wished or of what a Crusade meant. They had played at
battles till they liked nothing else so much, and now
they ran and danced along through the villages of
Europe as merrily as if they had only been going to see
a fair in the
 nearest town. Mothers and fathers pled with them to
stay. They tried to keep them back by force. But they
had only one answer:
When they reached the shore, the waves on the beach
broke against their feet quietly and steadily. No path
opened before them. Those who tried to wade in soon
scrambled back to land. They had neither money nor
food. They were a sorrowful band, and kind people in
Italy drew those who would come into their homes, and
allowed them to grow up amongst their own children. But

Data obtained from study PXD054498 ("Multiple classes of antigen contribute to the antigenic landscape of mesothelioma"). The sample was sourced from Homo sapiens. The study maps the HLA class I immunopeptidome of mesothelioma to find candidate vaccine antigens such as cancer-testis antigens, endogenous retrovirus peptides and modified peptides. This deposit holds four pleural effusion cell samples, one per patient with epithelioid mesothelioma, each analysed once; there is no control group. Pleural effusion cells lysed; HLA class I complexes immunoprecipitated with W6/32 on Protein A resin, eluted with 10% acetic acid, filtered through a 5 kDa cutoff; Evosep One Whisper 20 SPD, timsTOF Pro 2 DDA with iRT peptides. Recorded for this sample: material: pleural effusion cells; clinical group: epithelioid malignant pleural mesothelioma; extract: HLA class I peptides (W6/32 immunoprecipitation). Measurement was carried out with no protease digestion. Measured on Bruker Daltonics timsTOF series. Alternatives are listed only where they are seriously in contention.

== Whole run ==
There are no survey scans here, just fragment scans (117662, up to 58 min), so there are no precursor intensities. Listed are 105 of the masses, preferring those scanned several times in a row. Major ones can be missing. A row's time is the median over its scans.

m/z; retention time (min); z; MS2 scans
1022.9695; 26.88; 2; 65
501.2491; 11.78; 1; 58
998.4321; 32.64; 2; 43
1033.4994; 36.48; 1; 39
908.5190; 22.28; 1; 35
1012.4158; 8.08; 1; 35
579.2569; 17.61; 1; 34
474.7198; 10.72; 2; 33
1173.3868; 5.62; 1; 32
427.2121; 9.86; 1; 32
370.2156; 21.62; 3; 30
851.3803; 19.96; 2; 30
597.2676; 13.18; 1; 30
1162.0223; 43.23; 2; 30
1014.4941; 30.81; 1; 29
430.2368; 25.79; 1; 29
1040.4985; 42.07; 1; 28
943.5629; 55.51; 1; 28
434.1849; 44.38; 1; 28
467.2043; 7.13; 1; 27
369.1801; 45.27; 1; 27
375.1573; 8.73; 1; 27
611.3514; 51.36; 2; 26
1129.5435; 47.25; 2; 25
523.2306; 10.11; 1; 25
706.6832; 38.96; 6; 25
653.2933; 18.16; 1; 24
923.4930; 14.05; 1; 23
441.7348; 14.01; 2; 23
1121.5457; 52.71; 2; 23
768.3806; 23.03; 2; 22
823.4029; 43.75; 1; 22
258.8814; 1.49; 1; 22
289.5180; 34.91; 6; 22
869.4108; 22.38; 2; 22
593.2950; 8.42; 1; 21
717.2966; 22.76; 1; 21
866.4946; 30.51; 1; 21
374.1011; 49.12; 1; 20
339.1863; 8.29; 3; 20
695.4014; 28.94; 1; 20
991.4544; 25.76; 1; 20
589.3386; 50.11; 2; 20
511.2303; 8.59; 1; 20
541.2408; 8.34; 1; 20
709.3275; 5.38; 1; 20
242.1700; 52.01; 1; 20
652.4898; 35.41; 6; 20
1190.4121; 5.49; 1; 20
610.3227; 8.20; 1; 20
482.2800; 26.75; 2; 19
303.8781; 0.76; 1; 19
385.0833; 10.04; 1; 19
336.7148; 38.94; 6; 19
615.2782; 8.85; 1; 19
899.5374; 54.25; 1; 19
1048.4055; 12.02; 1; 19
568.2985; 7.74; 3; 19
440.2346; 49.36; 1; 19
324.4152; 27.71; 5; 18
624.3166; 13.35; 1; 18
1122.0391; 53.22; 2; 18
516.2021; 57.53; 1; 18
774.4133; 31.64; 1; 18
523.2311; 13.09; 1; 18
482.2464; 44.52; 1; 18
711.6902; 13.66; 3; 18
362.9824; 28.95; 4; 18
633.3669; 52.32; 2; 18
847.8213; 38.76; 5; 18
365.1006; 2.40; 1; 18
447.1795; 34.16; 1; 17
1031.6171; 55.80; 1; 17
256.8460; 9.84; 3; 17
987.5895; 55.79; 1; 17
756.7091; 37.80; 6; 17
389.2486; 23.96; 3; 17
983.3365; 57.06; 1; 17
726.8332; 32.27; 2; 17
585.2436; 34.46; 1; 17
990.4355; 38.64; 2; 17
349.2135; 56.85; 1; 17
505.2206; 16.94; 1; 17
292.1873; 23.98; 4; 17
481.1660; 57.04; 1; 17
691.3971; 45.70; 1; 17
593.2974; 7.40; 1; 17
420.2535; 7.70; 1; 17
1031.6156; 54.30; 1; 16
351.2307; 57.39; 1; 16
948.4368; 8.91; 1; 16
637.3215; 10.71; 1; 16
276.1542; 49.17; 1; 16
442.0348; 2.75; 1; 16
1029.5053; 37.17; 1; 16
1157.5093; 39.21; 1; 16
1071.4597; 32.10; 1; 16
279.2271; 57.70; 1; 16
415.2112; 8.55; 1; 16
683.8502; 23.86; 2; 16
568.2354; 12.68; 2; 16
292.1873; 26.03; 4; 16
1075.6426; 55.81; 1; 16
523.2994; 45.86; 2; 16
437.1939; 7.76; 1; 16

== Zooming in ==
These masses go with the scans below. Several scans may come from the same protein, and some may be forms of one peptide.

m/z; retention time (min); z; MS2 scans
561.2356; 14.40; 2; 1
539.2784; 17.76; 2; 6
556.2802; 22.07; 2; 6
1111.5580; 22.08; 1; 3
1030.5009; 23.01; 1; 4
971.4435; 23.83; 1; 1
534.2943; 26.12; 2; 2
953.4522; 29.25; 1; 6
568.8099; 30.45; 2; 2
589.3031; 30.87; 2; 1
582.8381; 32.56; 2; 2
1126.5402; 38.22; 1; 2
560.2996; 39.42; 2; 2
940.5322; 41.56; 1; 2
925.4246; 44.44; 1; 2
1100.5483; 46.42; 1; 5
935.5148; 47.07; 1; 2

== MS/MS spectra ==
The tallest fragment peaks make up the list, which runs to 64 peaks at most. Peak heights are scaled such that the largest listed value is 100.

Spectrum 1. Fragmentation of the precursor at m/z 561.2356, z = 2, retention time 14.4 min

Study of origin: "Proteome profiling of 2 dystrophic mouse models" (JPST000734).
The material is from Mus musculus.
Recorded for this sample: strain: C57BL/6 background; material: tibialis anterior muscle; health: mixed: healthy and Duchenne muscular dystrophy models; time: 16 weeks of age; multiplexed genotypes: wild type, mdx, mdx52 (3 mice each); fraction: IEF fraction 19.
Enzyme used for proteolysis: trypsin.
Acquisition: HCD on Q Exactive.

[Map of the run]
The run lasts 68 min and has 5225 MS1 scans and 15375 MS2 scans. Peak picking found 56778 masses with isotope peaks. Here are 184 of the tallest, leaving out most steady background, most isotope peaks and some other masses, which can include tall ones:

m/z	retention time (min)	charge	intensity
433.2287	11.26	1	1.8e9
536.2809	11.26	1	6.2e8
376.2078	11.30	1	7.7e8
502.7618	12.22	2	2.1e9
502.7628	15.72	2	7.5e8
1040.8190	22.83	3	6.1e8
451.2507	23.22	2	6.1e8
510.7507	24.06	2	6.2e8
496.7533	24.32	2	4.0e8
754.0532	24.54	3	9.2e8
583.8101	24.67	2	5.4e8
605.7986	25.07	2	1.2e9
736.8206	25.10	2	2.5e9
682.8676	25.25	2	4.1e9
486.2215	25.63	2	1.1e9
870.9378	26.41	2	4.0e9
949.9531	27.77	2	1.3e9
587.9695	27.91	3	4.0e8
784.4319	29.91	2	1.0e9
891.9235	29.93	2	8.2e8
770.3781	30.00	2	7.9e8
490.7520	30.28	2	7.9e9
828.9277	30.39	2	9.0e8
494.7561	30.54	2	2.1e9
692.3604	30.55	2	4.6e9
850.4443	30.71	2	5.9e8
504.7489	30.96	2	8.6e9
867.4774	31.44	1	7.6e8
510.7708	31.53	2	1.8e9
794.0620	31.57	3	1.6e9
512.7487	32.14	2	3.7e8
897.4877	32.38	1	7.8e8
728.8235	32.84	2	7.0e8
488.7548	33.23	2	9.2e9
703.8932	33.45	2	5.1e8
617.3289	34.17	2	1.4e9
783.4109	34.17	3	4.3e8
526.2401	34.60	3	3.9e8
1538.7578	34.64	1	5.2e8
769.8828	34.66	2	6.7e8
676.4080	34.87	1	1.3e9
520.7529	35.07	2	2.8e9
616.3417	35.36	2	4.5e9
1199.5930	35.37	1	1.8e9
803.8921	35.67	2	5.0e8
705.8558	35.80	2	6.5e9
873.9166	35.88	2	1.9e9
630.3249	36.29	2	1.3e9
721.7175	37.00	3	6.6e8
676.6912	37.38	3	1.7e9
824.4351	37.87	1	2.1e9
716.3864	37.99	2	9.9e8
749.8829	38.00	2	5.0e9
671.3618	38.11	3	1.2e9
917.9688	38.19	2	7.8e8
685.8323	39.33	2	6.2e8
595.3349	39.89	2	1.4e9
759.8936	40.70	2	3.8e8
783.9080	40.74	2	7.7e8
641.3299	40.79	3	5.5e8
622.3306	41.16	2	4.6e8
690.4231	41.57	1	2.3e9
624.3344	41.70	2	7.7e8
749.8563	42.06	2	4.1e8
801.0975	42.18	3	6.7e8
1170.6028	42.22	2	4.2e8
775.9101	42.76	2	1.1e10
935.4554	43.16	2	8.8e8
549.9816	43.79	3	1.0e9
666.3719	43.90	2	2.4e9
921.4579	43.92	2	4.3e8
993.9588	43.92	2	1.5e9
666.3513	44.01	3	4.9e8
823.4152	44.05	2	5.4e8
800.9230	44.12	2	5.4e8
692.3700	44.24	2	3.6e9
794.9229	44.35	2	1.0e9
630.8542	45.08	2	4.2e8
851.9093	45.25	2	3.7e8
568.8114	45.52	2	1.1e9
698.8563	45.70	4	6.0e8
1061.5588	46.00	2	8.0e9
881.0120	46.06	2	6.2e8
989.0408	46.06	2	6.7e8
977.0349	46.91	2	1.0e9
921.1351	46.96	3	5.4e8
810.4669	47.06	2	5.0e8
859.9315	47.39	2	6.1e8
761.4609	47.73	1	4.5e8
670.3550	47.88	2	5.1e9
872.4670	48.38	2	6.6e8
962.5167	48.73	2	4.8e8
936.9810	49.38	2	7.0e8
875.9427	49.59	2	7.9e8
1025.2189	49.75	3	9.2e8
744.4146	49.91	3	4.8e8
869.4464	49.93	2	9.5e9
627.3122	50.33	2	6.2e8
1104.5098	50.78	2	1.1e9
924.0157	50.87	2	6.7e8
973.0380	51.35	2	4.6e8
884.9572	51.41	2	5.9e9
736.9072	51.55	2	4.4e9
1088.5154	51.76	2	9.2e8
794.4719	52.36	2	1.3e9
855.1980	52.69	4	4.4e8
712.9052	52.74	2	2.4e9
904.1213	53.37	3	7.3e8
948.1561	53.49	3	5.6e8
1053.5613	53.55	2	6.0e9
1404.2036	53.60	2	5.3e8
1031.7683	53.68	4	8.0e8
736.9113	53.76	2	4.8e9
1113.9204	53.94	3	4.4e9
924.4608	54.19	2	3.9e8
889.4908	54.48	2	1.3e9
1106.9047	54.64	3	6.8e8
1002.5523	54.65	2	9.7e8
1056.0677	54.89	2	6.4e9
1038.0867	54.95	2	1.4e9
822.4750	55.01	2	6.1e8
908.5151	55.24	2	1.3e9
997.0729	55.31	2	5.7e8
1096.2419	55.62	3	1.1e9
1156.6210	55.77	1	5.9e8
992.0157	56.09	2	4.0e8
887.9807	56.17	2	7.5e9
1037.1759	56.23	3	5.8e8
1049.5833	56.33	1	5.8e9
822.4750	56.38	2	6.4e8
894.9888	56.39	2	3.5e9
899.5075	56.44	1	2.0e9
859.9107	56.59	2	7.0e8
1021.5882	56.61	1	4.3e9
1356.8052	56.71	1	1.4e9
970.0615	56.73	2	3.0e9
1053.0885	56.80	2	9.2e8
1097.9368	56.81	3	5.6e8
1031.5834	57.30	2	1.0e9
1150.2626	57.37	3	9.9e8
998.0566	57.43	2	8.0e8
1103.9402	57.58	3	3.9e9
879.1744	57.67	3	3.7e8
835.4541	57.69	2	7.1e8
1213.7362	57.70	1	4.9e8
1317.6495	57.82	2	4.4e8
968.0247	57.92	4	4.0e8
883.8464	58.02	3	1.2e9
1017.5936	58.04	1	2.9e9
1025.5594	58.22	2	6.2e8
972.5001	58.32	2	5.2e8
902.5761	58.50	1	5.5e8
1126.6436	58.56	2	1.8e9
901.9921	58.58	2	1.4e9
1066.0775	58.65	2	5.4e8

there were many who would neither go back to their own
lands nor stay in Italy. They wandered by the shore and
dreamed of the Holy City. Then they heard of ships that
were to sail to the south. The captains offered to
take the little Crusaders to the Holy Land without
payment. The children crowded on to the vessels, and
thought that now at last they were on the way to save
Jerusalem. But ere many days
 had gone by they looked at each other with
sad and frightened faces. The captains were wicked,
cruel men, and the little children were sold as slaves.
Though the children fought no battle, the story of
their sorrows roused Europe to a new Crusade. This time
the armies tried to reach Jerusalem from the South.
They landed in Egypt at the mouth of the Nile, and took
the town of Damietta. But they were not strong enough
to drive the enemy away from their camp beside the
city. Every day the two forces fought with each other.
Besides those who fell in battle, hundreds of warriors
were drowned in the Nile. In each camp envy and spite
were dividing those who ought to have thought only of
the cause for which they fought. Into the midst of all